The old warhorse George Rogers Clark met the returning heroes first at his place across the river in Clarksville, Indiana, then escorted Lewis and Clark into Louisville, where they were decked out in new clothes at the general store operated by Clark’s brother-in-law Dennis Fitzhugh. The people of the town burned bonfires and shot off cannons as the pair made their way north of town to Lucy’s home.
Locust Grove contained a ballroom on the second floor. But for the four days of the party, it was not used for dancing. Instead, William and Meriwether turned it into a museum, unpacking and displaying “Mandan robes, fleeces of the mountain goat, Clatsop hats, buffalo horns, and Indian baskets, Captain Clark’s ‘tiger-cut coat,’ Indian curios, and skins of grizzly bears — each article suggestive of adventure.” Considering how many of Lewis & Clark’s artifacts have been lost over the years, this description is both exciting and heart-breaking. What I wouldn’t give to see that coat!
Lucy was famous for her hospitality and her family loyalty, and both were put to the test in 1809. George Rogers Clark, who had battled alcoholism most of his life, took a terrible fall in his cabin and burned his leg, which had to be amputated. Clark also suffered a stroke. Unable to stay alone, he came to live at Locust Grove. Today, Locust Grove is restored to the period that General Clark lived there, and it is touching to see his downstairs bedroom, handmade wheelchair, and the porch where he passed his last years. Clark was anything but a good patient; apparently he was bitter, ill-tempered, and unpredictable. At least he was always cherished and protected by the fiercely loving Lucy.
George lived until 1818, long enough to see Lucy’s son George Croghan continue the family tradition by becoming one of the greatest heroes of the War of 1812. The old general’s death after so many miserable years may have come as something of a relief, but four years later, Lucy received the double blow of losing her youngest son and her beloved husband William in a malaria epidemic. Her sister Ann also died, along with her sister Fanny’s husband Dennis. Within the next few years, Fanny herself died. Lucy lost her son Nicholas at the age of 24, and began to face the sorrow that alcoholism was beginning to blight her son George’s life as thoroughly as it had his uncle’s.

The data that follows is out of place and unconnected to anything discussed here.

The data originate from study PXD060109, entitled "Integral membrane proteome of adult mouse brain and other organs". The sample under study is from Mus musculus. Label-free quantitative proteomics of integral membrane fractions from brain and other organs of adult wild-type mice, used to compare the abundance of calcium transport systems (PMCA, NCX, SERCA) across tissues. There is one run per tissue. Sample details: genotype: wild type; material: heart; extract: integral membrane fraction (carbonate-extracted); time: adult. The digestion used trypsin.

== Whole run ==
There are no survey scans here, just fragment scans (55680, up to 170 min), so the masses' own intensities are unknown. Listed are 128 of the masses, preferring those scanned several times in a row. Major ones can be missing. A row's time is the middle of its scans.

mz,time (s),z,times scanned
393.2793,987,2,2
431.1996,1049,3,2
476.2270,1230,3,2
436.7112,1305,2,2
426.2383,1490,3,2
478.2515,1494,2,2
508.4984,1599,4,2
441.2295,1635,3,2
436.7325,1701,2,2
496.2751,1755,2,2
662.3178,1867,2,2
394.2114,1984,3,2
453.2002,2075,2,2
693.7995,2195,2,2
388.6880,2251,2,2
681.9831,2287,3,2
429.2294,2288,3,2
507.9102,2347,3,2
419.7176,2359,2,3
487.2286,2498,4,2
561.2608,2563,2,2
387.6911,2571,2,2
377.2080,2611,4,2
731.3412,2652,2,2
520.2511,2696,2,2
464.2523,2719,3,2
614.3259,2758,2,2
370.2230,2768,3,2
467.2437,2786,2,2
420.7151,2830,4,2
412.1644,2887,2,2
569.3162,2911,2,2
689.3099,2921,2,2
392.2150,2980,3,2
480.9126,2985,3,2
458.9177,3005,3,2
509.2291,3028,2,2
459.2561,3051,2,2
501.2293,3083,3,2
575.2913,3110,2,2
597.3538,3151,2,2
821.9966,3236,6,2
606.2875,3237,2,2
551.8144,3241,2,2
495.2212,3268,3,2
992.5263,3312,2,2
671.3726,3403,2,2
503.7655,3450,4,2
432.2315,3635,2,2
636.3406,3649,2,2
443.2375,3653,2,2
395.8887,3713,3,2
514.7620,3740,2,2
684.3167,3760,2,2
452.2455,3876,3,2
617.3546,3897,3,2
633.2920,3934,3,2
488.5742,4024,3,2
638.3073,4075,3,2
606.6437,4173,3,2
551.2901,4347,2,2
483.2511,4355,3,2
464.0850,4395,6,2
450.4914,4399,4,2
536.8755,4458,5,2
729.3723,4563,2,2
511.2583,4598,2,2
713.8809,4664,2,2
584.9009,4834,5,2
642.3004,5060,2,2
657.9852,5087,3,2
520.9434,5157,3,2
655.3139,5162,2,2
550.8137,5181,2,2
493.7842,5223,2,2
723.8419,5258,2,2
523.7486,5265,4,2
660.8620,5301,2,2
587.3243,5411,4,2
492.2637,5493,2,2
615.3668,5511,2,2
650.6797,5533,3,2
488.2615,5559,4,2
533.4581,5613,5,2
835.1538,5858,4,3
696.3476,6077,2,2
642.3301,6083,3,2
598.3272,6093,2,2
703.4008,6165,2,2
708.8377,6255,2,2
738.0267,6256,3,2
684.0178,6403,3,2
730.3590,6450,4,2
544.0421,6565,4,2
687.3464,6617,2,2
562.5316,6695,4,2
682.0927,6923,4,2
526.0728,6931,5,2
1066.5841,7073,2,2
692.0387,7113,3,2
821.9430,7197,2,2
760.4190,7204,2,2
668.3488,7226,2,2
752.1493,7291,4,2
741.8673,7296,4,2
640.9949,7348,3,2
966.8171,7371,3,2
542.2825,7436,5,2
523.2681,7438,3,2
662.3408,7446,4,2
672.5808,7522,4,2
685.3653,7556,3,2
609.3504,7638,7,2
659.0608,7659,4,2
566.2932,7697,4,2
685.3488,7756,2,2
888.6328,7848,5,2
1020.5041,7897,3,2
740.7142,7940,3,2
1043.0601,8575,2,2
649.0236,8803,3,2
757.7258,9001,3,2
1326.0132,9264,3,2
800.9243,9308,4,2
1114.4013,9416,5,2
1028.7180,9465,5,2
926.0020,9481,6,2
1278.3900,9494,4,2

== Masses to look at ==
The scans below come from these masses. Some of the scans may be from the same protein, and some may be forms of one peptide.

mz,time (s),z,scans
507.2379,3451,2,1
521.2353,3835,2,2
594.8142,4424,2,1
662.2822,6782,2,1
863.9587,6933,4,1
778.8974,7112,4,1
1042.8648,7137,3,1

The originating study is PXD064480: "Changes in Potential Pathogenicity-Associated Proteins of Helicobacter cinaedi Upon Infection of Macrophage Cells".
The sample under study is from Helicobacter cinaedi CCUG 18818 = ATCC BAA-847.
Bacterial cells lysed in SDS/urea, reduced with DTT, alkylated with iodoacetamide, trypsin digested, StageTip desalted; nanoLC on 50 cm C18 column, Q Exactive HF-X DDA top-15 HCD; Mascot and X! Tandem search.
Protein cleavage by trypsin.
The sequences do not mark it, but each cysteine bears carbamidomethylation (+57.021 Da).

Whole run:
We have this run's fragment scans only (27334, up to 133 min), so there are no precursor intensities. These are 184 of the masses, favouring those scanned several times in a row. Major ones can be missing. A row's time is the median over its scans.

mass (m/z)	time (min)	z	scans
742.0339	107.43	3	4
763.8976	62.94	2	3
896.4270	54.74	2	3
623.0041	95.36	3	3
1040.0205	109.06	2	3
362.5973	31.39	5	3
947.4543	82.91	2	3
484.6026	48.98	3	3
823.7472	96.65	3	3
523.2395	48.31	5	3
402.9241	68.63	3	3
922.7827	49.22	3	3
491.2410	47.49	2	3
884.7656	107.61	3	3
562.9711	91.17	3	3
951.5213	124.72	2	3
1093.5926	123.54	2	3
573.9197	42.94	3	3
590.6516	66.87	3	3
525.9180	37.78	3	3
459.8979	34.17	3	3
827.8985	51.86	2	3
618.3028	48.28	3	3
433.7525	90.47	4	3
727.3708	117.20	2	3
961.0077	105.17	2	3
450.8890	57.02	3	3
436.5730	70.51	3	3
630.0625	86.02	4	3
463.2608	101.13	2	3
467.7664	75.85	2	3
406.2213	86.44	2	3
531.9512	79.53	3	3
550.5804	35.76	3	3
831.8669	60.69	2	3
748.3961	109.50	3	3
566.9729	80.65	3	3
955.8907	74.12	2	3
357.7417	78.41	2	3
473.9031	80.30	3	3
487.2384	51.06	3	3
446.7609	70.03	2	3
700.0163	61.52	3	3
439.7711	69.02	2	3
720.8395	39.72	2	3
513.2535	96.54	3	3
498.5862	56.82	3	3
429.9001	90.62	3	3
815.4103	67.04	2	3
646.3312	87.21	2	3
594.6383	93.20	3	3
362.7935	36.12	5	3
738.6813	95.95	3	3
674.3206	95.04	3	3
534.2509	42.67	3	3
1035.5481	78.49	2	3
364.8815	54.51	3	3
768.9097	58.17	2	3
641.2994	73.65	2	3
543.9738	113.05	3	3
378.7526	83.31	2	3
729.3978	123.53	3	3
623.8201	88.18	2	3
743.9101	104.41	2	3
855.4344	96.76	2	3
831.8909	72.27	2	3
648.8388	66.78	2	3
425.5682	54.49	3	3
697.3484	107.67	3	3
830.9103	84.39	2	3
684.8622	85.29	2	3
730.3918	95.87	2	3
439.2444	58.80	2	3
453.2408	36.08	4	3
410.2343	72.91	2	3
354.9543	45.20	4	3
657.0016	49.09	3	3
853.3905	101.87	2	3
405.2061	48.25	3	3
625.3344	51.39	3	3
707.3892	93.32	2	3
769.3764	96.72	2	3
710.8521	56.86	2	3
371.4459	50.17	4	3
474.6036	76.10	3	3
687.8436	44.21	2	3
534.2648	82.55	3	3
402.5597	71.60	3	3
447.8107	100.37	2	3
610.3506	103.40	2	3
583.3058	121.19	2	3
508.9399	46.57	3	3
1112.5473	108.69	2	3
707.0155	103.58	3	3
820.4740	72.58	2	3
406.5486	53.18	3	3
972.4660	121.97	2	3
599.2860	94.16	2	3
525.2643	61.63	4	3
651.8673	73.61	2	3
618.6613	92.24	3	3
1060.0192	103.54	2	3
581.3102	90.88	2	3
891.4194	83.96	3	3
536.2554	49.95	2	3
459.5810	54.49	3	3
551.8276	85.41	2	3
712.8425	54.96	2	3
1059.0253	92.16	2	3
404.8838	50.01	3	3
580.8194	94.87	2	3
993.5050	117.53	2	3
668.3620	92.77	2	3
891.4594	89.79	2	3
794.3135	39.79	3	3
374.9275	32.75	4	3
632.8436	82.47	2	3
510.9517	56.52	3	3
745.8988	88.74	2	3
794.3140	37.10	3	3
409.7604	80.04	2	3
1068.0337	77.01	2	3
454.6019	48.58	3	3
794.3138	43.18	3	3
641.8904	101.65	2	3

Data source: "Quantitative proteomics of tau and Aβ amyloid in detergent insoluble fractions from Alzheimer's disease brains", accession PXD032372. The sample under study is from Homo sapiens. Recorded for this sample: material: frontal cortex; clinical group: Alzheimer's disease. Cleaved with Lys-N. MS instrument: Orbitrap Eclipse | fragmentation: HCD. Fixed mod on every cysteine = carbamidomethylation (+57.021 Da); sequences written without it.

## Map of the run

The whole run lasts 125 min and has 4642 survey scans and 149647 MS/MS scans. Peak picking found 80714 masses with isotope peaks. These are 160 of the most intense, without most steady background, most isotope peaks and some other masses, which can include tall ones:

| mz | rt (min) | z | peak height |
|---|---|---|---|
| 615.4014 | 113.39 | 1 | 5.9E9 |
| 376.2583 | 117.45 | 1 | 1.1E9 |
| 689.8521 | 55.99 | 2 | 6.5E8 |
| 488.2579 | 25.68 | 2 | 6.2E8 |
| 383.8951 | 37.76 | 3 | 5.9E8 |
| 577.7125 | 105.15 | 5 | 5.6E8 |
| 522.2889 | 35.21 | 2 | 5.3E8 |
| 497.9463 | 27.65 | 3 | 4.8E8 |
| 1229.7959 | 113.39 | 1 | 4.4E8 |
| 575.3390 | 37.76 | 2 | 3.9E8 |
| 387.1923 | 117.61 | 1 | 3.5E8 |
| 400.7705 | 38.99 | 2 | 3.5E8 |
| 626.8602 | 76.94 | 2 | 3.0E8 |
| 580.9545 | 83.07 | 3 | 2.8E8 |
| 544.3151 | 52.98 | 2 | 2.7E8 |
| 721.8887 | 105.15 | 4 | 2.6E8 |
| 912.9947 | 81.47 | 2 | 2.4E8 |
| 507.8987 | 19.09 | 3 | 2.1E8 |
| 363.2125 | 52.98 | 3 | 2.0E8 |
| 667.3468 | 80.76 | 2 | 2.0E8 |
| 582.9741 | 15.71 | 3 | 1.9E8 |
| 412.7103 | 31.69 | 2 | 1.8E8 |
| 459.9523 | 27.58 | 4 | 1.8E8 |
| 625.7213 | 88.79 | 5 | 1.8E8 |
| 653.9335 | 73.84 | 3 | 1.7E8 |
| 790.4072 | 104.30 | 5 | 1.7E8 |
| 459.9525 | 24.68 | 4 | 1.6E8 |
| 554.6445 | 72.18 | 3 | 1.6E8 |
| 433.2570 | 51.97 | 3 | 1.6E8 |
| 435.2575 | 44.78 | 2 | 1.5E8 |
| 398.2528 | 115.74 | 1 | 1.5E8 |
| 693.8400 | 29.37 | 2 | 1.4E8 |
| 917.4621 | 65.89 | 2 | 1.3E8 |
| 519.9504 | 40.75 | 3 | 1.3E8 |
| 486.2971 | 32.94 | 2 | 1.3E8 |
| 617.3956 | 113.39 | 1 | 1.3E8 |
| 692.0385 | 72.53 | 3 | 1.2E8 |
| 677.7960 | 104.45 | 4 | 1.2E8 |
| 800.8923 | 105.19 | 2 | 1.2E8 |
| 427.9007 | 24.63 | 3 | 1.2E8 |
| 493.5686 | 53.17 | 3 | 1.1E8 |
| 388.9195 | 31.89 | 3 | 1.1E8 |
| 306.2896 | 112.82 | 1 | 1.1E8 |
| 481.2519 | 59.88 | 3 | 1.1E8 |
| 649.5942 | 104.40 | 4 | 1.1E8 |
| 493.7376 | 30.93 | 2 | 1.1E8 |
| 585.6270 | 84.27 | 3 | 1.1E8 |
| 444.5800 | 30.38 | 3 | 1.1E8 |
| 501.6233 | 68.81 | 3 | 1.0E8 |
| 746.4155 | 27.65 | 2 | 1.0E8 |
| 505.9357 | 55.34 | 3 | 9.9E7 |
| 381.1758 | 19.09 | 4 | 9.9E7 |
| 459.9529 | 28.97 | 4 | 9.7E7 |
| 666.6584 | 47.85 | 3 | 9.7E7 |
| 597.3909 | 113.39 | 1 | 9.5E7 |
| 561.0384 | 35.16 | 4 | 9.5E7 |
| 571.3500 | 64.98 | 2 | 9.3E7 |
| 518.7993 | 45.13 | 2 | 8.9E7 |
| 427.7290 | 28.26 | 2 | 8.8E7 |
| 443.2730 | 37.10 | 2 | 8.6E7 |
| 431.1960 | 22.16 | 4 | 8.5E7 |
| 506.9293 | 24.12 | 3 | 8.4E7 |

To console themselves, Lucy, now 60, and Nicholas’s twin, Charles, decided to travel to Washington, D.C. visit friends and relatives. It was Lucy’s first trip out of Kentucky since arriving 41 years earlier. Lucy was invited to the White House by President Monroe, socialized with Dolley Madison, and was squired around town by Henry Clay. She enjoyed it so much that in 1833, she returned to Washington to attend the inauguration of Andrew Jackson, this time in the company of baby brother William (now 63 years old).
By 1835, at age 70, Lucy’s health had declined, and she could no longer climb stairs. She lived in a small room next to the kitchen in her last years, passing away in April 1838, just four months before her brother William. A “greatest generation” had passed from the scene.
The subject of a spectacular restoration in the 1960s, Locust Grove is probably the best of all the Clark family sites as a visitor experience. We had a nice picnic outside before starting our tour with a short film about George Rogers Clark and the house. The tour itself was one of the best house tours we’ve ever experienced. It was easy to get a sense of the family eating, talking, sleeping, and living in this genteel but informal place. After the tour, we looked at the family cemetery and the small museum, highlighted by a great quilled hunting shirt once owned by George Rogers Clark. Don’t miss the gift shop and book store here — excellent!